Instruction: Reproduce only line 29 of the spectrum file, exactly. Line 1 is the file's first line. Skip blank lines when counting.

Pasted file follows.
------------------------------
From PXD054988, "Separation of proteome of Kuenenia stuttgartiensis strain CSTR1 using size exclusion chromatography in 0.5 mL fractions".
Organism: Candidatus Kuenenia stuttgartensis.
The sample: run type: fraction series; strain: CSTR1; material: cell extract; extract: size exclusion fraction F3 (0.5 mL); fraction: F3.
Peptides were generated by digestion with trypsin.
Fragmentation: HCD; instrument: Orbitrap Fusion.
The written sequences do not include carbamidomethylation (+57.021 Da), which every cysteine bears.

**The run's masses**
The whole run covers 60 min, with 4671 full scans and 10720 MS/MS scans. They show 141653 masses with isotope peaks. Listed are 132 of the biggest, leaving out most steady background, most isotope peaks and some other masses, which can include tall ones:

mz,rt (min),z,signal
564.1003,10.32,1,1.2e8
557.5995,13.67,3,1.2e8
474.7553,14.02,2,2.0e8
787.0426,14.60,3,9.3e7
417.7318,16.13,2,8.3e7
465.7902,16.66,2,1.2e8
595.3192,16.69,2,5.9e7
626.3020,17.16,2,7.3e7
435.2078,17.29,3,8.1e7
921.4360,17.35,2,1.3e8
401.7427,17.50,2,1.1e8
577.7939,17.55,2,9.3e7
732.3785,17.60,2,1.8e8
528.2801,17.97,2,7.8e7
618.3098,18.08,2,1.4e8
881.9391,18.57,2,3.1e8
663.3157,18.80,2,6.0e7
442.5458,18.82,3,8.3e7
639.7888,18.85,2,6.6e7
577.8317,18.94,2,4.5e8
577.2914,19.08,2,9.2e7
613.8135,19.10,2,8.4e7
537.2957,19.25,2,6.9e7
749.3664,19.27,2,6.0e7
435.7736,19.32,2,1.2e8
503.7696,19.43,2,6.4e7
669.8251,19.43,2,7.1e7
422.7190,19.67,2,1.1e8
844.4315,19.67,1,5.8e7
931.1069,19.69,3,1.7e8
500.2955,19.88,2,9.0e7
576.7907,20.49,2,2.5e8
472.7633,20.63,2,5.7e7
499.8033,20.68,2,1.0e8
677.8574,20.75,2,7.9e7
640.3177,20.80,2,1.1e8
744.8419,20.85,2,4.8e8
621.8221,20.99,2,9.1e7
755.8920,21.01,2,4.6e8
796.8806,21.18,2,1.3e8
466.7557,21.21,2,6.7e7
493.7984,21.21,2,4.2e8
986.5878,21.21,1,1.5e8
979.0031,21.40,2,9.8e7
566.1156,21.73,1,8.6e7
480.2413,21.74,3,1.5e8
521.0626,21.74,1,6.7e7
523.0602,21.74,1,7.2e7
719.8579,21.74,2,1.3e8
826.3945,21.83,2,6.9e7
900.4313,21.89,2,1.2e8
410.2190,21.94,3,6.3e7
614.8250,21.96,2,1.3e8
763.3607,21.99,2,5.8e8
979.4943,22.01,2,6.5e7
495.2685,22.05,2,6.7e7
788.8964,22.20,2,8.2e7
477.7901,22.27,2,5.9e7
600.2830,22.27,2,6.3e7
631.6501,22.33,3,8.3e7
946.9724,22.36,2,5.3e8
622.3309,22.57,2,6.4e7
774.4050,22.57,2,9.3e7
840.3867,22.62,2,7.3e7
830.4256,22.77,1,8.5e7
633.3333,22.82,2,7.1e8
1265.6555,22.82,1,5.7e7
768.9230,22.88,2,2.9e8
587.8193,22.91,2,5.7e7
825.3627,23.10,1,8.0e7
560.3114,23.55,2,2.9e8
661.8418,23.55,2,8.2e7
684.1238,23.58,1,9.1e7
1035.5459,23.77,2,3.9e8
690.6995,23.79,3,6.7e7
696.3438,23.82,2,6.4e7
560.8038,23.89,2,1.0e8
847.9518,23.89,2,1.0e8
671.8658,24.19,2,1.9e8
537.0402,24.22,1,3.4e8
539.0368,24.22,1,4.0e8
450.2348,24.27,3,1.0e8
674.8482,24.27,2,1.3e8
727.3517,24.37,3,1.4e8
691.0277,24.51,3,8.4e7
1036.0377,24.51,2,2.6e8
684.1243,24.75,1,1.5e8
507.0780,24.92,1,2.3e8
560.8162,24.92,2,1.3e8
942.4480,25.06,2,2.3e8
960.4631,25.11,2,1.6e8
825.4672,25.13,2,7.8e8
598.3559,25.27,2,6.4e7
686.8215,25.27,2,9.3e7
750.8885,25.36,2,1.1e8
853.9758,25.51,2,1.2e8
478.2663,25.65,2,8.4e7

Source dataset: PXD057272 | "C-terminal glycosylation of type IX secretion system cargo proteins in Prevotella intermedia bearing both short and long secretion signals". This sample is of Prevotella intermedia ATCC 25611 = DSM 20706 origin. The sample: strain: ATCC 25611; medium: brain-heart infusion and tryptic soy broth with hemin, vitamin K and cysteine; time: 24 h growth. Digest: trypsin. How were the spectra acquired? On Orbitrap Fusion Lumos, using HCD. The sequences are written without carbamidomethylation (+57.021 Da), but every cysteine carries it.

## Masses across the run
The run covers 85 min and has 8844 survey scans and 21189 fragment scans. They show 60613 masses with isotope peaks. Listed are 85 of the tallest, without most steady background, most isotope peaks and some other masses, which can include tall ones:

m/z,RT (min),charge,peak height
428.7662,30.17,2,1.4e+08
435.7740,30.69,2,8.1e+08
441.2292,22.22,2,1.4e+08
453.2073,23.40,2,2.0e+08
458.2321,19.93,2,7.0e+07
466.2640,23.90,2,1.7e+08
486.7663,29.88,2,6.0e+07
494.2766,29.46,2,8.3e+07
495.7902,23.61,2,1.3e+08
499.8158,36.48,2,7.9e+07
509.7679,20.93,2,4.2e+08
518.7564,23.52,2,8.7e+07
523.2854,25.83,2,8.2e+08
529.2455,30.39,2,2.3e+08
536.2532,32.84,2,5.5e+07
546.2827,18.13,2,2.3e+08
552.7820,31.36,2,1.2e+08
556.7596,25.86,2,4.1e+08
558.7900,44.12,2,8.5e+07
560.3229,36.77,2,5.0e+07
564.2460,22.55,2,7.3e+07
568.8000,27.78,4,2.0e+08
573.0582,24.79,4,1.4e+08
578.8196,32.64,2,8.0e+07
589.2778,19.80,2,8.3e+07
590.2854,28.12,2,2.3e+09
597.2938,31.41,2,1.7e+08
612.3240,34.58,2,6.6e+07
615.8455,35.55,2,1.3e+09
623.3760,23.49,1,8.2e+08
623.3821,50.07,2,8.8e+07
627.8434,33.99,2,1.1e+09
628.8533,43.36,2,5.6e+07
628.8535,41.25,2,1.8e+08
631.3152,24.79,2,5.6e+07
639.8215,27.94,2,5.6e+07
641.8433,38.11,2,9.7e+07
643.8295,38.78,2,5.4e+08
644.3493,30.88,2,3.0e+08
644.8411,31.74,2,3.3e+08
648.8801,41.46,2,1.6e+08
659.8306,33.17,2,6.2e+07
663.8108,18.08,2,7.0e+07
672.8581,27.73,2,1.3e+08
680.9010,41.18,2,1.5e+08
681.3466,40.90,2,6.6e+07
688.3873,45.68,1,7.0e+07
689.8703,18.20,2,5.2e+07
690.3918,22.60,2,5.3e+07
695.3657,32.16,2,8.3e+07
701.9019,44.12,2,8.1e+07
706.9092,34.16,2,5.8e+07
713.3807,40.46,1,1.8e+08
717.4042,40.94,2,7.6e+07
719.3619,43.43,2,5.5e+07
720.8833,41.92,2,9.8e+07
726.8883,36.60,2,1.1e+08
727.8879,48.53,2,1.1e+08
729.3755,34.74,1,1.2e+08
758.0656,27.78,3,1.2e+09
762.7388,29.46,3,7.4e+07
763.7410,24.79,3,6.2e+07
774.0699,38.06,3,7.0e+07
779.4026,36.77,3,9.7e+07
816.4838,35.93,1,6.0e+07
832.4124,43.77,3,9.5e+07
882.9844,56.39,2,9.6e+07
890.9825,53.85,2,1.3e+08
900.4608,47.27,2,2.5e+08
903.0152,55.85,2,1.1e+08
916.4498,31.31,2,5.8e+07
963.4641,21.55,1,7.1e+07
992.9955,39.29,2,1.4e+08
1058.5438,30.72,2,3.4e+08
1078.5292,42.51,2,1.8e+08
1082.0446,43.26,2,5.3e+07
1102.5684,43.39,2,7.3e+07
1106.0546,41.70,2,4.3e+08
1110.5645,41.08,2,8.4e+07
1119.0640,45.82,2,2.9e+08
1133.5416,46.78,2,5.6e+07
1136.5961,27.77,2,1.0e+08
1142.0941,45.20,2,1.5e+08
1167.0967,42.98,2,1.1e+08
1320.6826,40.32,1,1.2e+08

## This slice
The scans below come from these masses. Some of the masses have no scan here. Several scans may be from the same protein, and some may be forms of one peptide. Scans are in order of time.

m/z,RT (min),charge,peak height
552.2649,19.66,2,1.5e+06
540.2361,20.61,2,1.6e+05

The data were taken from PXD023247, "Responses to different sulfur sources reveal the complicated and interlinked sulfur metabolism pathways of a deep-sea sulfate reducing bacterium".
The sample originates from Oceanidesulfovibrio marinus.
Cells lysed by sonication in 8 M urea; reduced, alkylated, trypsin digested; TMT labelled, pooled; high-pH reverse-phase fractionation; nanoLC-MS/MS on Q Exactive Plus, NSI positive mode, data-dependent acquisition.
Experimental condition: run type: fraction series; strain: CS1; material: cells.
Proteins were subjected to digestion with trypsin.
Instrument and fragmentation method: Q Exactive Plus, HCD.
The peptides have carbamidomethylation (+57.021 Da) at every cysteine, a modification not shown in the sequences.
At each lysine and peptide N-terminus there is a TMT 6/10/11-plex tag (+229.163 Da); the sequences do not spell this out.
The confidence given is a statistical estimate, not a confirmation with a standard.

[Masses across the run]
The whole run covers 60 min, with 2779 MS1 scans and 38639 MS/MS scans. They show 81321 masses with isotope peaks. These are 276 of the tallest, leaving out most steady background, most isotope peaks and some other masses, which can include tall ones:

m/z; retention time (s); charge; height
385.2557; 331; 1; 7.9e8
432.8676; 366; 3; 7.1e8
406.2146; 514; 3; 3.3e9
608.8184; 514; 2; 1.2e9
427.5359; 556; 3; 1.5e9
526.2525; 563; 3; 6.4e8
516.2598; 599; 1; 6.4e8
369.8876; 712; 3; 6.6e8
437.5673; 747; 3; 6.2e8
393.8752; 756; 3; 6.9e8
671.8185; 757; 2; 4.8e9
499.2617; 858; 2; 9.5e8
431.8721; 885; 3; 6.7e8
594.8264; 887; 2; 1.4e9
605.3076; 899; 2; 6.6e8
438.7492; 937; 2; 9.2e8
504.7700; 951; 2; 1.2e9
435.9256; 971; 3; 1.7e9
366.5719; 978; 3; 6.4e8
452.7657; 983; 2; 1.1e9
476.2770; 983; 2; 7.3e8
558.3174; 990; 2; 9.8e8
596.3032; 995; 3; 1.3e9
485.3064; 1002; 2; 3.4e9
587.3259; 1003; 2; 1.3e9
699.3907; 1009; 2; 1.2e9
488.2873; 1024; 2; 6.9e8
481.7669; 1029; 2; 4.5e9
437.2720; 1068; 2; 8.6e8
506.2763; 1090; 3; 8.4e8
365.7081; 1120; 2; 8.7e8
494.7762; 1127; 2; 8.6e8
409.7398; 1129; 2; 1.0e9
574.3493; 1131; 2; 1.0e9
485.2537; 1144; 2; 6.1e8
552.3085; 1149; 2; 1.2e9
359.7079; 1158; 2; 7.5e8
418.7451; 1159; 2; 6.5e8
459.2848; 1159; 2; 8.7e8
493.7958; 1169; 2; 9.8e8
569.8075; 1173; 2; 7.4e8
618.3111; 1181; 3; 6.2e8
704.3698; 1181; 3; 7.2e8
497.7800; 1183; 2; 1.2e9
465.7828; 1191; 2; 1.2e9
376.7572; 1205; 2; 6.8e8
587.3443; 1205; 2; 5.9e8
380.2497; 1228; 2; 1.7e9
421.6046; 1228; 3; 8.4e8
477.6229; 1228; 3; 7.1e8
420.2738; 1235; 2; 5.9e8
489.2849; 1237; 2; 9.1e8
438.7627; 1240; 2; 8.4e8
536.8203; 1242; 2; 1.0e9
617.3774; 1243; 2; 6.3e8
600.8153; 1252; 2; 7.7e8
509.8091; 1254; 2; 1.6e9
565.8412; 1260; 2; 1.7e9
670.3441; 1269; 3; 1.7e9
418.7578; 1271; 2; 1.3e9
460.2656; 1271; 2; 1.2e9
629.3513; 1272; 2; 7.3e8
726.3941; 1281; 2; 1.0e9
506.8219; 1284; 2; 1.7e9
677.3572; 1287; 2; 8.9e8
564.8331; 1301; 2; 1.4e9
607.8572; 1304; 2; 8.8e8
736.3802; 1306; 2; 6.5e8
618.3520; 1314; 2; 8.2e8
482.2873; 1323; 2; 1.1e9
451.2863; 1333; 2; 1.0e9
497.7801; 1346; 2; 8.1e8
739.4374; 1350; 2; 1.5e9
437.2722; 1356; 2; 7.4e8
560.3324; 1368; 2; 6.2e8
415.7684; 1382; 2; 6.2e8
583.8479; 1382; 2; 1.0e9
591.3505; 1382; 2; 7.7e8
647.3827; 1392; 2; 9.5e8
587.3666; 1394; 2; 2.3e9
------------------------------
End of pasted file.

577.8317,18.94,2,4.5e8